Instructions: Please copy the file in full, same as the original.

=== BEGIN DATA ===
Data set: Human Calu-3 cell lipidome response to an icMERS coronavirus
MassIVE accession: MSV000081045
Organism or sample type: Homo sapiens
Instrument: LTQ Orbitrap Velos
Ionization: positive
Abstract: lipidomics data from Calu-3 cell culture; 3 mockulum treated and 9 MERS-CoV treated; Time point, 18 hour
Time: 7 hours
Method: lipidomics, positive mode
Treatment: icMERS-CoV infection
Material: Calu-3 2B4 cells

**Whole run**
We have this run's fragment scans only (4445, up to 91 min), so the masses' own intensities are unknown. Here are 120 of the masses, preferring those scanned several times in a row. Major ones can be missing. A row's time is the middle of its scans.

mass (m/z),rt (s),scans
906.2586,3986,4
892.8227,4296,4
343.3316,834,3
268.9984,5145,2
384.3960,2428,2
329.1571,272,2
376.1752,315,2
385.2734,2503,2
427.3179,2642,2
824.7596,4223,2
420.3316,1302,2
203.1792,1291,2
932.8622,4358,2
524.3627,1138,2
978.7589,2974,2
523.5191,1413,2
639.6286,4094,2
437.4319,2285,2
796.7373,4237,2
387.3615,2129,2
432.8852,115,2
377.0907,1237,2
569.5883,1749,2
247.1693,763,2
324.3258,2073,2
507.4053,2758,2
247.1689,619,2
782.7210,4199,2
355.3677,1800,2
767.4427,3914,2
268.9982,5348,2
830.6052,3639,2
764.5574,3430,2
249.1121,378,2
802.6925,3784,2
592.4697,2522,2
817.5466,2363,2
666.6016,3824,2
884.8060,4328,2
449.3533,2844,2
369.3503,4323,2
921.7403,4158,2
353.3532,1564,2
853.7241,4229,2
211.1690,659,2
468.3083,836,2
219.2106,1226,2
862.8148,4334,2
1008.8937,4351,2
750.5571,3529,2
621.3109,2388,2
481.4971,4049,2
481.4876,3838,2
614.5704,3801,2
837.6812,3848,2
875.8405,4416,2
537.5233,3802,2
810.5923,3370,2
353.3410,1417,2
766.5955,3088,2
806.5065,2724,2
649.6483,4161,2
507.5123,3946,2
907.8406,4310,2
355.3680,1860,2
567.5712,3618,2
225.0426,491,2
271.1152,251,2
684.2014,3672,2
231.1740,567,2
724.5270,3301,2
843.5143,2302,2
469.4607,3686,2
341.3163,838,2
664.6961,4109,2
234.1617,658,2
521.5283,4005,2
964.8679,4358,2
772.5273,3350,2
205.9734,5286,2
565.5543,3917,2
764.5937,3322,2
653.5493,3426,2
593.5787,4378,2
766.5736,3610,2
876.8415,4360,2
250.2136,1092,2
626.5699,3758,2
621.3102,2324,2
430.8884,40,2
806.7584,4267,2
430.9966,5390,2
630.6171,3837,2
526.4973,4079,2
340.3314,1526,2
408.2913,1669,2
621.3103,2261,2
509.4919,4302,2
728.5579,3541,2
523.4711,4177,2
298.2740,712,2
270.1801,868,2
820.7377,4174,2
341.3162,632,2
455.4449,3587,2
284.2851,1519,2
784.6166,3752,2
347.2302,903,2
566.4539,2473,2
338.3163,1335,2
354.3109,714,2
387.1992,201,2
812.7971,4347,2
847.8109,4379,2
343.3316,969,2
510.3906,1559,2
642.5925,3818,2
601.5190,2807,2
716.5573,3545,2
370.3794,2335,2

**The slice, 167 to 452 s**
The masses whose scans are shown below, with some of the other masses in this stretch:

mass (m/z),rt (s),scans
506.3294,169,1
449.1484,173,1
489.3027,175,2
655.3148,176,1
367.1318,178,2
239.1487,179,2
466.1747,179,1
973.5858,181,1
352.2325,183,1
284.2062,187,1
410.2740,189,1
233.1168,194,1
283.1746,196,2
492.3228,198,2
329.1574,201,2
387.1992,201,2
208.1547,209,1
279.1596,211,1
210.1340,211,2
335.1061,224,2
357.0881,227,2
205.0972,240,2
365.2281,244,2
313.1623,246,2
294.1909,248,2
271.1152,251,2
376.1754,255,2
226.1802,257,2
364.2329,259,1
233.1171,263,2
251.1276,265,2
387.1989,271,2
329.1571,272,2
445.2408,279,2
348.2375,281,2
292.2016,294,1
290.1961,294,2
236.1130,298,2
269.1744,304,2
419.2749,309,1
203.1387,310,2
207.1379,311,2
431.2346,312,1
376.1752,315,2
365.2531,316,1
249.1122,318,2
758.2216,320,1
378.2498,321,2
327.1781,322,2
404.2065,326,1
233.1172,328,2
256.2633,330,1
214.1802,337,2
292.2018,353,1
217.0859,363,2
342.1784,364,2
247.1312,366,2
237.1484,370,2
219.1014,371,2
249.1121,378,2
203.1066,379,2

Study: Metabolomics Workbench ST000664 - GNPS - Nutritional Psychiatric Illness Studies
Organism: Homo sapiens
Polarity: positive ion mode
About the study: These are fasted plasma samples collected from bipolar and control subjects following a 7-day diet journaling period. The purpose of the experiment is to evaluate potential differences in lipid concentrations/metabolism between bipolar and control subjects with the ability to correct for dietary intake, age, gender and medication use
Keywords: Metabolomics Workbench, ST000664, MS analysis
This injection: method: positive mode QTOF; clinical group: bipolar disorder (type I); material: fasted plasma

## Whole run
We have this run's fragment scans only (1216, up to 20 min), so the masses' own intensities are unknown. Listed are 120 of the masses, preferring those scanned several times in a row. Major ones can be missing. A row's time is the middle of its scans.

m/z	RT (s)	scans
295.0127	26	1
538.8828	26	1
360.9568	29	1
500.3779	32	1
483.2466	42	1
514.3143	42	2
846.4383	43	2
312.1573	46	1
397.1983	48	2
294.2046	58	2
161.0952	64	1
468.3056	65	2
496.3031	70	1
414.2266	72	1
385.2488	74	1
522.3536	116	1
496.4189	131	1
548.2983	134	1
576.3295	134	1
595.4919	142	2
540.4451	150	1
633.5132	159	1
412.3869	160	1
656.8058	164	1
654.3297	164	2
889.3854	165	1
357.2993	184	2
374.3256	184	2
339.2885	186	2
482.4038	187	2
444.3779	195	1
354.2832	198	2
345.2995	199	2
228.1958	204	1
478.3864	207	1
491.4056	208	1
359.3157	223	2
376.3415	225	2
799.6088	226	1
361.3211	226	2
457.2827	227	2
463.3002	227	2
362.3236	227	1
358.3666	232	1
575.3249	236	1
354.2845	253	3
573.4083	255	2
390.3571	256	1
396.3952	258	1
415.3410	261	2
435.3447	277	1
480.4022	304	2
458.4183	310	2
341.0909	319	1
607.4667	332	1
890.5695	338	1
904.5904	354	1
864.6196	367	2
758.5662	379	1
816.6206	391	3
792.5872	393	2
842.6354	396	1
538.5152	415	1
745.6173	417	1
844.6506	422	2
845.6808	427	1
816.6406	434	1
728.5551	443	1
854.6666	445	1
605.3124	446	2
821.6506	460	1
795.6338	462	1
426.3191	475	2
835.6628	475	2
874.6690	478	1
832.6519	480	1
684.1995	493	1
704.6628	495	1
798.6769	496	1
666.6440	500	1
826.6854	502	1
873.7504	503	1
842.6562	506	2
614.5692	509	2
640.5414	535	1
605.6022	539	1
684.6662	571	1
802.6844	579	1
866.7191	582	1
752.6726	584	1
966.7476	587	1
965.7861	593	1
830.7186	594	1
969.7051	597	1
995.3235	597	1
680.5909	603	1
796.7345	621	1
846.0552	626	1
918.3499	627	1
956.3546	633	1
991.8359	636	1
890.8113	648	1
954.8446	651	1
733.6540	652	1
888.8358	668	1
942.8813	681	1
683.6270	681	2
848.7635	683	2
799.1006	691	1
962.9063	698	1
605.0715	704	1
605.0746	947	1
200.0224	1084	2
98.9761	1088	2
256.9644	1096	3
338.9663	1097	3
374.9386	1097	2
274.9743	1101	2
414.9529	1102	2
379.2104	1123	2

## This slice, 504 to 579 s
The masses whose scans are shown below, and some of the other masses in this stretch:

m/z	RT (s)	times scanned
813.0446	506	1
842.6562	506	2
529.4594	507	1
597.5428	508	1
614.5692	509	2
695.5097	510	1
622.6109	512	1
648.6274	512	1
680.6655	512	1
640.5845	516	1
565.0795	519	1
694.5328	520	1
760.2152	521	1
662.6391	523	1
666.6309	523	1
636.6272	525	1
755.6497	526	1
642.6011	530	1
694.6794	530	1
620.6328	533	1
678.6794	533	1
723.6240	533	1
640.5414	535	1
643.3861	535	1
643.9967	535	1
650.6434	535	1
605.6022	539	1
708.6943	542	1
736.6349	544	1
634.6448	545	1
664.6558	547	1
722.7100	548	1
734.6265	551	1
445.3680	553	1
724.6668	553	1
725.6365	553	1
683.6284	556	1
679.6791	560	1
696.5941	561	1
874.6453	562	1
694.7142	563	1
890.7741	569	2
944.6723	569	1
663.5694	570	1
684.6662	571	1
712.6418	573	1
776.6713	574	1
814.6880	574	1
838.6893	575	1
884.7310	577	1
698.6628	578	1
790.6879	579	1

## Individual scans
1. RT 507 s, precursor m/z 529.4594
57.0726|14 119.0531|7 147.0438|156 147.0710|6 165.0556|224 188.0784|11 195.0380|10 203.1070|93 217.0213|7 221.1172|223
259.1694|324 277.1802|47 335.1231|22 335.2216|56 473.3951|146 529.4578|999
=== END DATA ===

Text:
Data set: Human Calu-3 cell lipidome response to an icMERS coronavirus
MassIVE accession: MSV000081045
Organism or sample type: Homo sapiens
Instrument: LTQ Orbitrap Velos
Ionization: positive
Abstract: lipidomics data from Calu-3 cell culture; 3 mockulum treated and 9 MERS-CoV treated; Time point, 18 hour
Time: 7 hours
Method: lipidomics, positive mode
Treatment: icMERS-CoV infection
Material: Calu-3 2B4 cells

**Whole run**
We have this run's fragment scans only (4445, up to 91 min), so the masses' own intensities are unknown. Here are 120 of the masses, preferring those scanned several times in a row. Major ones can be missing. A row's time is the middle of its scans.

mass (m/z),rt (s),scans
906.2586,3986,4
892.8227,4296,4
343.3316,834,3
268.9984,5145,2
384.3960,2428,2
329.1571,272,2
376.1752,315,2
385.2734,2503,2
427.3179,2642,2
824.7596,4223,2
420.3316,1302,2
203.1792,1291,2
932.8622,4358,2
524.3627,1138,2
978.7589,2974,2
523.5191,1413,2
639.6286,4094,2
437.4319,2285,2
796.7373,4237,2
387.3615,2129,2
432.8852,115,2
377.0907,1237,2
569.5883,1749,2
247.1693,763,2
324.3258,2073,2
507.4053,2758,2
247.1689,619,2
782.7210,4199,2
355.3677,1800,2
767.4427,3914,2
268.9982,5348,2
830.6052,3639,2
764.5574,3430,2
249.1121,378,2
802.6925,3784,2
592.4697,2522,2
817.5466,2363,2
666.6016,3824,2
884.8060,4328,2
449.3533,2844,2
369.3503,4323,2
921.7403,4158,2
353.3532,1564,2
853.7241,4229,2
211.1690,659,2
468.3083,836,2
219.2106,1226,2
862.8148,4334,2
1008.8937,4351,2
750.5571,3529,2
621.3109,2388,2
481.4971,4049,2
481.4876,3838,2
614.5704,3801,2
837.6812,3848,2
875.8405,4416,2
537.5233,3802,2
810.5923,3370,2
353.3410,1417,2
766.5955,3088,2
806.5065,2724,2
649.6483,4161,2
507.5123,3946,2
907.8406,4310,2
355.3680,1860,2
567.5712,3618,2
225.0426,491,2
271.1152,251,2
684.2014,3672,2
231.1740,567,2
724.5270,3301,2
843.5143,2302,2
469.4607,3686,2
341.3163,838,2
664.6961,4109,2
234.1617,658,2
521.5283,4005,2
964.8679,4358,2
772.5273,3350,2
205.9734,5286,2
565.5543,3917,2
764.5937,3322,2
653.5493,3426,2
593.5787,4378,2
766.5736,3610,2
876.8415,4360,2
250.2136,1092,2
626.5699,3758,2
621.3102,2324,2
430.8884,40,2
806.7584,4267,2
430.9966,5390,2
630.6171,3837,2
526.4973,4079,2
340.3314,1526,2
408.2913,1669,2
621.3103,2261,2
509.4919,4302,2
728.5579,3541,2
523.4711,4177,2
298.2740,712,2
270.1801,868,2
820.7377,4174,2
341.3162,632,2
455.4449,3587,2
284.2851,1519,2
784.6166,3752,2
347.2302,903,2
566.4539,2473,2
338.3163,1335,2
354.3109,714,2
387.1992,201,2
812.7971,4347,2
847.8109,4379,2
343.3316,969,2
510.3906,1559,2
642.5925,3818,2
601.5190,2807,2
716.5573,3545,2
370.3794,2335,2

**The slice, 167 to 452 s**
The masses whose scans are shown below, with some of the other masses in this stretch:

mass (m/z),rt (s),scans
506.3294,169,1
449.1484,173,1
489.3027,175,2
655.3148,176,1
367.1318,178,2
239.1487,179,2
466.1747,179,1
973.5858,181,1
352.2325,183,1
284.2062,187,1
410.2740,189,1
233.1168,194,1
283.1746,196,2
492.3228,198,2
329.1574,201,2
387.1992,201,2
208.1547,209,1
279.1596,211,1
210.1340,211,2
335.1061,224,2
357.0881,227,2
205.0972,240,2
365.2281,244,2
313.1623,246,2
294.1909,248,2
271.1152,251,2
376.1754,255,2
226.1802,257,2
364.2329,259,1
233.1171,263,2
251.1276,265,2
387.1989,271,2
329.1571,272,2
445.2408,279,2
348.2375,281,2
292.2016,294,1
290.1961,294,2
236.1130,298,2
269.1744,304,2
419.2749,309,1
203.1387,310,2
207.1379,311,2
431.2346,312,1
376.1752,315,2
365.2531,316,1
249.1122,318,2
758.2216,320,1
378.2498,321,2
327.1781,322,2
404.2065,326,1
233.1172,328,2
256.2633,330,1
214.1802,337,2
292.2018,353,1
217.0859,363,2
342.1784,364,2
247.1312,366,2
237.1484,370,2
219.1014,371,2
249.1121,378,2
203.1066,379,2

Study: Metabolomics Workbench ST000664 - GNPS - Nutritional Psychiatric Illness Studies
Organism: Homo sapiens
Polarity: positive ion mode
About the study: These are fasted plasma samples collected from bipolar and control subjects following a 7-day diet journaling period. The purpose of the experiment is to evaluate potential differences in lipid concentrations/metabolism between bipolar and control subjects with the ability to correct for dietary intake, age, gender and medication use
Keywords: Metabolomics Workbench, ST000664, MS analysis
This injection: method: positive mode QTOF; clinical group: bipolar disorder (type I); material: fasted plasma

## Whole run
We have this run's fragment scans only (1216, up to 20 min), so the masses' own intensities are unknown. Listed are 120 of the masses, preferring those scanned several times in a row. Major ones can be missing. A row's time is the middle of its scans.

m/z	RT (s)	scans
295.0127	26	1
538.8828	26	1
360.9568	29	1
500.3779	32	1
483.2466	42	1
514.3143	42	2
846.4383	43	2
312.1573	46	1
397.1983	48	2
294.2046	58	2
161.0952	64	1
468.3056	65	2
496.3031	70	1
414.2266	72	1
385.2488	74	1
522.3536	116	1
496.4189	131	1
548.2983	134	1
576.3295	134	1
595.4919	142	2
540.4451	150	1
633.5132	159	1
412.3869	160	1
656.8058	164	1
654.3297	164	2
889.3854	165	1
357.2993	184	2
374.3256	184	2
339.2885	186	2
482.4038	187	2
444.3779	195	1
354.2832	198	2
345.2995	199	2
228.1958	204	1
478.3864	207	1
491.4056	208	1
359.3157	223	2
376.3415	225	2
799.6088	226	1
361.3211	226	2
457.2827	227	2
463.3002	227	2
362.3236	227	1
358.3666	232	1
575.3249	236	1
354.2845	253	3
573.4083	255	2
390.3571	256	1
396.3952	258	1
415.3410	261	2
435.3447	277	1
480.4022	304	2
458.4183	310	2
341.0909	319	1
607.4667	332	1
890.5695	338	1
904.5904	354	1
864.6196	367	2
758.5662	379	1
816.6206	391	3
792.5872	393	2
842.6354	396	1
538.5152	415	1
745.6173	417	1
844.6506	422	2
845.6808	427	1
816.6406	434	1
728.5551	443	1
854.6666	445	1
605.3124	446	2
821.6506	460	1
795.6338	462	1
426.3191	475	2
835.6628	475	2
874.6690	478	1
832.6519	480	1
684.1995	493	1
704.6628	495	1
798.6769	496	1
666.6440	500	1
826.6854	502	1
873.7504	503	1
842.6562	506	2
614.5692	509	2
640.5414	535	1
605.6022	539	1
684.6662	571	1
802.6844	579	1
866.7191	582	1
752.6726	584	1
966.7476	587	1
965.7861	593	1
830.7186	594	1
969.7051	597	1
995.3235	597	1
680.5909	603	1
796.7345	621	1
846.0552	626	1
918.3499	627	1
956.3546	633	1
991.8359	636	1
890.8113	648	1
954.8446	651	1
733.6540	652	1
888.8358	668	1
942.8813	681	1
683.6270	681	2
848.7635	683	2
799.1006	691	1
962.9063	698	1
605.0715	704	1
605.0746	947	1
200.0224	1084	2
98.9761	1088	2
256.9644	1096	3
338.9663	1097	3
374.9386	1097	2
274.9743	1101	2
414.9529	1102	2
379.2104	1123	2

## This slice, 504 to 579 s
The masses whose scans are shown below, and some of the other masses in this stretch:

m/z	RT (s)	times scanned
813.0446	506	1
842.6562	506	2
529.4594	507	1
597.5428	508	1
614.5692	509	2
695.5097	510	1
622.6109	512	1
648.6274	512	1
680.6655	512	1
640.5845	516	1
565.0795	519	1
694.5328	520	1
760.2152	521	1
662.6391	523	1
666.6309	523	1
636.6272	525	1
755.6497	526	1
642.6011	530	1
694.6794	530	1
620.6328	533	1
678.6794	533	1
723.6240	533	1
640.5414	535	1
643.3861	535	1
643.9967	535	1
650.6434	535	1
605.6022	539	1
708.6943	542	1
736.6349	544	1
634.6448	545	1
664.6558	547	1
722.7100	548	1
734.6265	551	1
445.3680	553	1
724.6668	553	1
725.6365	553	1
683.6284	556	1
679.6791	560	1
696.5941	561	1
874.6453	562	1
694.7142	563	1
890.7741	569	2
944.6723	569	1
663.5694	570	1
684.6662	571	1
712.6418	573	1
776.6713	574	1
814.6880	574	1
838.6893	575	1
884.7310	577	1
698.6628	578	1
790.6879	579	1

## Individual scans
1. RT 507 s, precursor m/z 529.4594
57.0726|14 119.0531|7 147.0438|156 147.0710|6 165.0556|224 188.0784|11 195.0380|10 203.1070|93 217.0213|7 221.1172|223
259.1694|324 277.1802|47 335.1231|22 335.2216|56 473.3951|146 529.4578|999